Defendant testified that because he was nervous and depressed, he was unable to write, and consequently the confession was transcribed in the hand of one of the interrogating officers. He concluded by reiterating that he was promised "a better deal" if he signed the confession.

One of the police officers who obtained the confession stated that he advised defendant of his right to remain silent and to have an attorney, and defendant was given an opportunity to use the telephone. He denied making any promises or suggesting any possibility of leniency. As a result of the confession, the police recovered the purse which had been taken from the robbery victim. It was offered and received in evidence.

In essence the Miranda rule requires the following (384 U.S. 479, 86 S. Ct. 1630, 16 L. Ed. 2d 726, 10 A.L.R.3d 1014):

"* * * [Defendant] must be warned prior to any questioning that he has the right to remain silent, that anything he says can be used against him in a court of law, that he has the right to the presence of an attorney, and that if he cannot afford an attorney one will be appointed for him prior to any questioning if he so desires. Opportunity to exercise these rights must be afforded *113 to him throughout the interrogation. After such warnings have been given, and such opportunity afforded him, the individual may knowingly and intelligently waive these rights and agree to answer questions or make a statement. But unless and until such warnings and waiver are demonstrated by the prosecution at trial, no evidence obtained as a result of interrogation can be used against him."

We are of the opinion that there was substantial compliance with the Miranda rule.[2] The printed material which prefaced the confession, and which defendant acknowledged seeing, warned him that he did not have to make a statement and that he had a right to counsel before doing so. Although defendant claimed he wanted to see his lawyer before being interviewed, he does not dispute the fact that he invited the police to see him at the urging of his mother.

Even where a defendant voluntarily and intelligently waives his constitutional rights, we strongly disapprove of in-custody interrogations if defendant is represented by counsel and counsel has not had an opportunity to be present at the questioning. However, we cannot say that under the circumstances of this case the trial court was not justified in receiving the confession in evidence. Defendant acknowledged that his attorney had advised him to remain silent. He had read the printed warning. The trial court could find he was fully aware of his right to have counsel present. He testified that the police had advised him that the statement could be used against him in court. Consequently, it seems clear that whatever pressures may have been exerted did not stem from any police activity, at which the Miranda decision was aimed, but resulted from his mother's conviction that he would be dealt with more leniently if he cooperated with the authorities. Since, in our opinion, the record supports a finding that the confession was given voluntarily and with an understanding of defendant's constitutional rights, we hold that it was properly received in evidence. The verdict of guilty is therefore sustained.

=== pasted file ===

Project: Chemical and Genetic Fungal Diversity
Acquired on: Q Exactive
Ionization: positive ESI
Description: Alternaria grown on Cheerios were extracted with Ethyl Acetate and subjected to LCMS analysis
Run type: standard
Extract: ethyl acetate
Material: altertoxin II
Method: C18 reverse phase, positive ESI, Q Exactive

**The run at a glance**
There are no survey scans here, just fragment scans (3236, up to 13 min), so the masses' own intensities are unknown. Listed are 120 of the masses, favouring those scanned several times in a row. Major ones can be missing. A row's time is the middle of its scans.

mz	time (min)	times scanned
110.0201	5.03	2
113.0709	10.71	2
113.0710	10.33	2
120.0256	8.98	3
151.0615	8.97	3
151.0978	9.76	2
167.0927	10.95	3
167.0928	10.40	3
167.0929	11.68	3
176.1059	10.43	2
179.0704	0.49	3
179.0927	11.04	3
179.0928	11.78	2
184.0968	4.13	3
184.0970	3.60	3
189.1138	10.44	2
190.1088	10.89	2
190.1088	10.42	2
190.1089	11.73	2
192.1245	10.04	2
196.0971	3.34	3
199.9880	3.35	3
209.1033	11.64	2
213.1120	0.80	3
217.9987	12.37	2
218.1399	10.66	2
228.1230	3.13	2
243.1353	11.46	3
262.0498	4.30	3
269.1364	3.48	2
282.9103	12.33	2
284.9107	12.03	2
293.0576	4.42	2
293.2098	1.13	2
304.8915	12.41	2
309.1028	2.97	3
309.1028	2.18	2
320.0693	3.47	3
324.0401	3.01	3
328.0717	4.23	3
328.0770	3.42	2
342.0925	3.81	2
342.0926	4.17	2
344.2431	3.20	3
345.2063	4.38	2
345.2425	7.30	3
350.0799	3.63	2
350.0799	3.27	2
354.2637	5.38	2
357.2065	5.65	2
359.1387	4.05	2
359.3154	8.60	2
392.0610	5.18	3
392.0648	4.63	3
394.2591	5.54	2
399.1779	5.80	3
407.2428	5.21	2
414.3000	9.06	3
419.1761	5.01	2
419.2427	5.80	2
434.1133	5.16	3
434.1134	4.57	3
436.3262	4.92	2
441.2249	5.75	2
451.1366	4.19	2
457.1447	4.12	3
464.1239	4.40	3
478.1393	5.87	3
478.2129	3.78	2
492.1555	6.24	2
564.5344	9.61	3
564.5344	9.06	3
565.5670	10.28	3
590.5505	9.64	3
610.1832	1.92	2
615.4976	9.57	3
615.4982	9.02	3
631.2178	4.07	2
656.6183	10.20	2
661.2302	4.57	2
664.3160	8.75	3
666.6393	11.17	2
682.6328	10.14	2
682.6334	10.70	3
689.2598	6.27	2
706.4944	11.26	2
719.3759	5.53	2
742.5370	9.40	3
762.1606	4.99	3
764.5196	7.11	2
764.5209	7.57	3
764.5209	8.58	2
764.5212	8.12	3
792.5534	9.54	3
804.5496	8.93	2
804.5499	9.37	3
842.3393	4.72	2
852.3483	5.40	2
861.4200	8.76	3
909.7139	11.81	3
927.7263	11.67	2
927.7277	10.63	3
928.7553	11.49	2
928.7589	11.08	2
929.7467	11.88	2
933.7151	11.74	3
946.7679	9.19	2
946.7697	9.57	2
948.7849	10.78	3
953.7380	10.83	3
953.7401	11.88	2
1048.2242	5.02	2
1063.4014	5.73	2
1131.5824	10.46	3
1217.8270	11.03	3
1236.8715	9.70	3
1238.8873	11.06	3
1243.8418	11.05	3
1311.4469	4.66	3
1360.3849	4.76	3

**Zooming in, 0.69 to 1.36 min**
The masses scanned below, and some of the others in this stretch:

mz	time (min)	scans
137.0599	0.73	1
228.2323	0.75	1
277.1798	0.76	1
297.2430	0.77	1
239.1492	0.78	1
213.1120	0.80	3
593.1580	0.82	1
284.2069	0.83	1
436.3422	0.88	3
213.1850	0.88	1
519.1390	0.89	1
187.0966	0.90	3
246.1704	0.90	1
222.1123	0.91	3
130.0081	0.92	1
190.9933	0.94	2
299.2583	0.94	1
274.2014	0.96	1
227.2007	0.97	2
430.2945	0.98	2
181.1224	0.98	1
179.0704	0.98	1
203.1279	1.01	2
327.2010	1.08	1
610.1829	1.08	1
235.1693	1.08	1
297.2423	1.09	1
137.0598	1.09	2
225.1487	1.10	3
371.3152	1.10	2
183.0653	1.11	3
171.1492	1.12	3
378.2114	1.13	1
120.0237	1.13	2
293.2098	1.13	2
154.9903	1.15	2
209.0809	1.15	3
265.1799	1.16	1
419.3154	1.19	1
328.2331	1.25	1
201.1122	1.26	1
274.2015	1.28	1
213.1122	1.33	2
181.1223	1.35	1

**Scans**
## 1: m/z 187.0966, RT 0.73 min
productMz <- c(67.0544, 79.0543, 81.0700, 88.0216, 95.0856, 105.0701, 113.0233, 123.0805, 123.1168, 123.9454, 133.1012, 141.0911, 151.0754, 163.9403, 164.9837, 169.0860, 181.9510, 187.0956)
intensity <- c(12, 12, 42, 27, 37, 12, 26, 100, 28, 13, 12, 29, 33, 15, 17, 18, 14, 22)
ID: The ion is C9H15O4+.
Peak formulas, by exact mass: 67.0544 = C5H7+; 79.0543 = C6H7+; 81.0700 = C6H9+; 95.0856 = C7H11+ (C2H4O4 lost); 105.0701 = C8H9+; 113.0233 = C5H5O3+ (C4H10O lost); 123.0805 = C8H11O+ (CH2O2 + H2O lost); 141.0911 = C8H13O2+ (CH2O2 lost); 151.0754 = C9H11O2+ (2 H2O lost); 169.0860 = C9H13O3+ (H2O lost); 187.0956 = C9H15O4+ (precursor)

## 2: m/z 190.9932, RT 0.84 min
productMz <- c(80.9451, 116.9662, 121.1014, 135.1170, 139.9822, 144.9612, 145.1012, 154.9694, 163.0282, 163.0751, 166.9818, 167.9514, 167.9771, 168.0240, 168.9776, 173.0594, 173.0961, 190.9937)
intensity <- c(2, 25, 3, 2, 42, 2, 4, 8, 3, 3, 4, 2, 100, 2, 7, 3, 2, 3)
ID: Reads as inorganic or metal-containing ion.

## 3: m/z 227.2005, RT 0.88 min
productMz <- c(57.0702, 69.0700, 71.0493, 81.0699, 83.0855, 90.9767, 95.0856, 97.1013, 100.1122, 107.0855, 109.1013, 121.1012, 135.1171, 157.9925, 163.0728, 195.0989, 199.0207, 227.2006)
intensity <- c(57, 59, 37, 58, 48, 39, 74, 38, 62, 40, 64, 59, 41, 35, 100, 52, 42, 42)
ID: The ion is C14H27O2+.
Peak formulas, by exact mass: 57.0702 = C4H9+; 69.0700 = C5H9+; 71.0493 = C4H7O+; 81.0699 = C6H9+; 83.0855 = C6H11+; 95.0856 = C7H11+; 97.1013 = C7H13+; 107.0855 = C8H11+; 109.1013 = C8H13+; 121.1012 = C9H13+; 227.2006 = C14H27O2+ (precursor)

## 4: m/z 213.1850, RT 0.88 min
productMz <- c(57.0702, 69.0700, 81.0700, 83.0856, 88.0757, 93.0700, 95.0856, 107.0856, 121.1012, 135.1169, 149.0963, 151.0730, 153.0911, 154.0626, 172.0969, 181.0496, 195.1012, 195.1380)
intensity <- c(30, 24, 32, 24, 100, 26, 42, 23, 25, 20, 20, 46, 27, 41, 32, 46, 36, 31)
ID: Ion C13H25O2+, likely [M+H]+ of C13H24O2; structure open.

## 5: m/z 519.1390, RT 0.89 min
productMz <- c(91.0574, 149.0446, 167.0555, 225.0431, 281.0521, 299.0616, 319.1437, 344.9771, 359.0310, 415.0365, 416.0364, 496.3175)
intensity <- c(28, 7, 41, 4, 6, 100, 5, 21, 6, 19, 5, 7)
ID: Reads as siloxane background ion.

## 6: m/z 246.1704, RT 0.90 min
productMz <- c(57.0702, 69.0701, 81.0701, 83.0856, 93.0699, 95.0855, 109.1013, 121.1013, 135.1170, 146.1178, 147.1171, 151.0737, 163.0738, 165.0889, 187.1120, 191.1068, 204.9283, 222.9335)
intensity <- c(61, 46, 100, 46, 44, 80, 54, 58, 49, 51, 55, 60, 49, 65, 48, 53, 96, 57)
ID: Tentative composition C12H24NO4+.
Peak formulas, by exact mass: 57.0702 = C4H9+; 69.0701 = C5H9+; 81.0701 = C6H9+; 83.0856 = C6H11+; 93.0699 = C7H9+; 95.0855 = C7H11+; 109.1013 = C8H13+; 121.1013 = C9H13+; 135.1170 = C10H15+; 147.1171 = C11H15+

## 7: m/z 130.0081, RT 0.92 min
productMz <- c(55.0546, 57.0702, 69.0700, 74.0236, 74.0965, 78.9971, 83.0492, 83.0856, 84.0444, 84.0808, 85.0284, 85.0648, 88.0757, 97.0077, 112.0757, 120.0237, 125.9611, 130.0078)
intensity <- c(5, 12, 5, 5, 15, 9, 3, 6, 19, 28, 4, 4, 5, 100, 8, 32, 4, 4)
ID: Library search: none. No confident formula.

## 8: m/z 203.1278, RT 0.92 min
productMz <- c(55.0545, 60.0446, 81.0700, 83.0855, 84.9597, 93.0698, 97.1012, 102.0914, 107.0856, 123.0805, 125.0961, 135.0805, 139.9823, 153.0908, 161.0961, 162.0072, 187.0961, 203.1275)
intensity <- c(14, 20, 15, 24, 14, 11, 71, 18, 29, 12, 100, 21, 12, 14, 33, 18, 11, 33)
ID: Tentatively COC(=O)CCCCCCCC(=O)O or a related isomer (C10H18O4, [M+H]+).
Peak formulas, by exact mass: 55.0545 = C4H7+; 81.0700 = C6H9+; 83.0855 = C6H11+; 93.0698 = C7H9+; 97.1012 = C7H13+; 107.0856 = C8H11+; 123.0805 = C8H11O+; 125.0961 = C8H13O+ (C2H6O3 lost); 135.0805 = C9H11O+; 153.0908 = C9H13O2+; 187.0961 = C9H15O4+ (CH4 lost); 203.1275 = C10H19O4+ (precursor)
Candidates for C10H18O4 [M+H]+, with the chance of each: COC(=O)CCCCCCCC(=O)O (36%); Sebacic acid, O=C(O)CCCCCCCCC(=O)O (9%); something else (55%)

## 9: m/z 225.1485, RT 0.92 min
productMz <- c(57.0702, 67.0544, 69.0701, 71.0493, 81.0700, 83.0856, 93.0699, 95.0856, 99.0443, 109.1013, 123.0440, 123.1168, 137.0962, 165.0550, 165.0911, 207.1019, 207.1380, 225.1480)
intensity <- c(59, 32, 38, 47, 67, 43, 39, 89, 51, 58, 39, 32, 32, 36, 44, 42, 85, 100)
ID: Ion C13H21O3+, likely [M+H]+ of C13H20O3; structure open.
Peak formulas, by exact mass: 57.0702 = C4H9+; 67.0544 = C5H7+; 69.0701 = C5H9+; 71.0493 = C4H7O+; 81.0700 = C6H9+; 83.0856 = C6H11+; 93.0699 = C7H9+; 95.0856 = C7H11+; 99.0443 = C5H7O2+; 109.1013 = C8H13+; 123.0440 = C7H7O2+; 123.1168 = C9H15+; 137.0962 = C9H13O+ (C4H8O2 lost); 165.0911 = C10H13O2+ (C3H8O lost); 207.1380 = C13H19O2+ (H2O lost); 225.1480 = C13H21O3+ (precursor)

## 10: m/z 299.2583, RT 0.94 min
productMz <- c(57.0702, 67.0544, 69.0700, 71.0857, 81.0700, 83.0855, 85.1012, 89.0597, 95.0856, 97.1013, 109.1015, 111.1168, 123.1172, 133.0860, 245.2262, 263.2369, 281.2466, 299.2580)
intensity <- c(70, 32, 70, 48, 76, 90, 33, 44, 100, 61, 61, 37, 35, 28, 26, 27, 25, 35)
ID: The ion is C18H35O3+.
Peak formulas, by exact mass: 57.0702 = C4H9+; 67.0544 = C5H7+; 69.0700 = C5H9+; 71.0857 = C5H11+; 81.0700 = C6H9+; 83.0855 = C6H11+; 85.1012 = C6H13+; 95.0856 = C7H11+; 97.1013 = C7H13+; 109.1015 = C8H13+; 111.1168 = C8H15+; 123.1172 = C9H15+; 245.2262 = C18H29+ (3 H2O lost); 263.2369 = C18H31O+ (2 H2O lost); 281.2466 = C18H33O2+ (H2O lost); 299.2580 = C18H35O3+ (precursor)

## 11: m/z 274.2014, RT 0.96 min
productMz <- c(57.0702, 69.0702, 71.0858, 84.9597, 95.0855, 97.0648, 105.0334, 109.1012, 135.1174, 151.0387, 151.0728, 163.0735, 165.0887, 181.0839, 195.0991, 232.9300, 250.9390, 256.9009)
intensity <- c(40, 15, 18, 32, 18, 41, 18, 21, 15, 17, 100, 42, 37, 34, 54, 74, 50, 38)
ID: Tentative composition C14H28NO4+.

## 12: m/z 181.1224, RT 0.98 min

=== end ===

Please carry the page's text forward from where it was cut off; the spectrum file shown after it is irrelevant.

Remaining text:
[1] Minn.St. 609.245.

[2] Commonwealth v. Wilbur, Mass., 231 N.E.2d 919, 923, held: "* * * We think the warning principles announced in the Miranda case must be applied reasonably and with common sense and do not constitute an arid, ritualistic formula to be administered inflexibly. We assume that the principles are designed to achieve the substance of protection of defendants requiring protection and not to penalize (for minor and nonprejudicial failure to adhere to a precise formula) law enforcement officials intelligently attempting in good faith to afford arrested persons considerate treatment and due process of law. Particularly must this be so, when action which occurred before the Miranda decision (so that police officers could not anticipate what was later to be decided), is being considered in connection with a trial begun after that decision."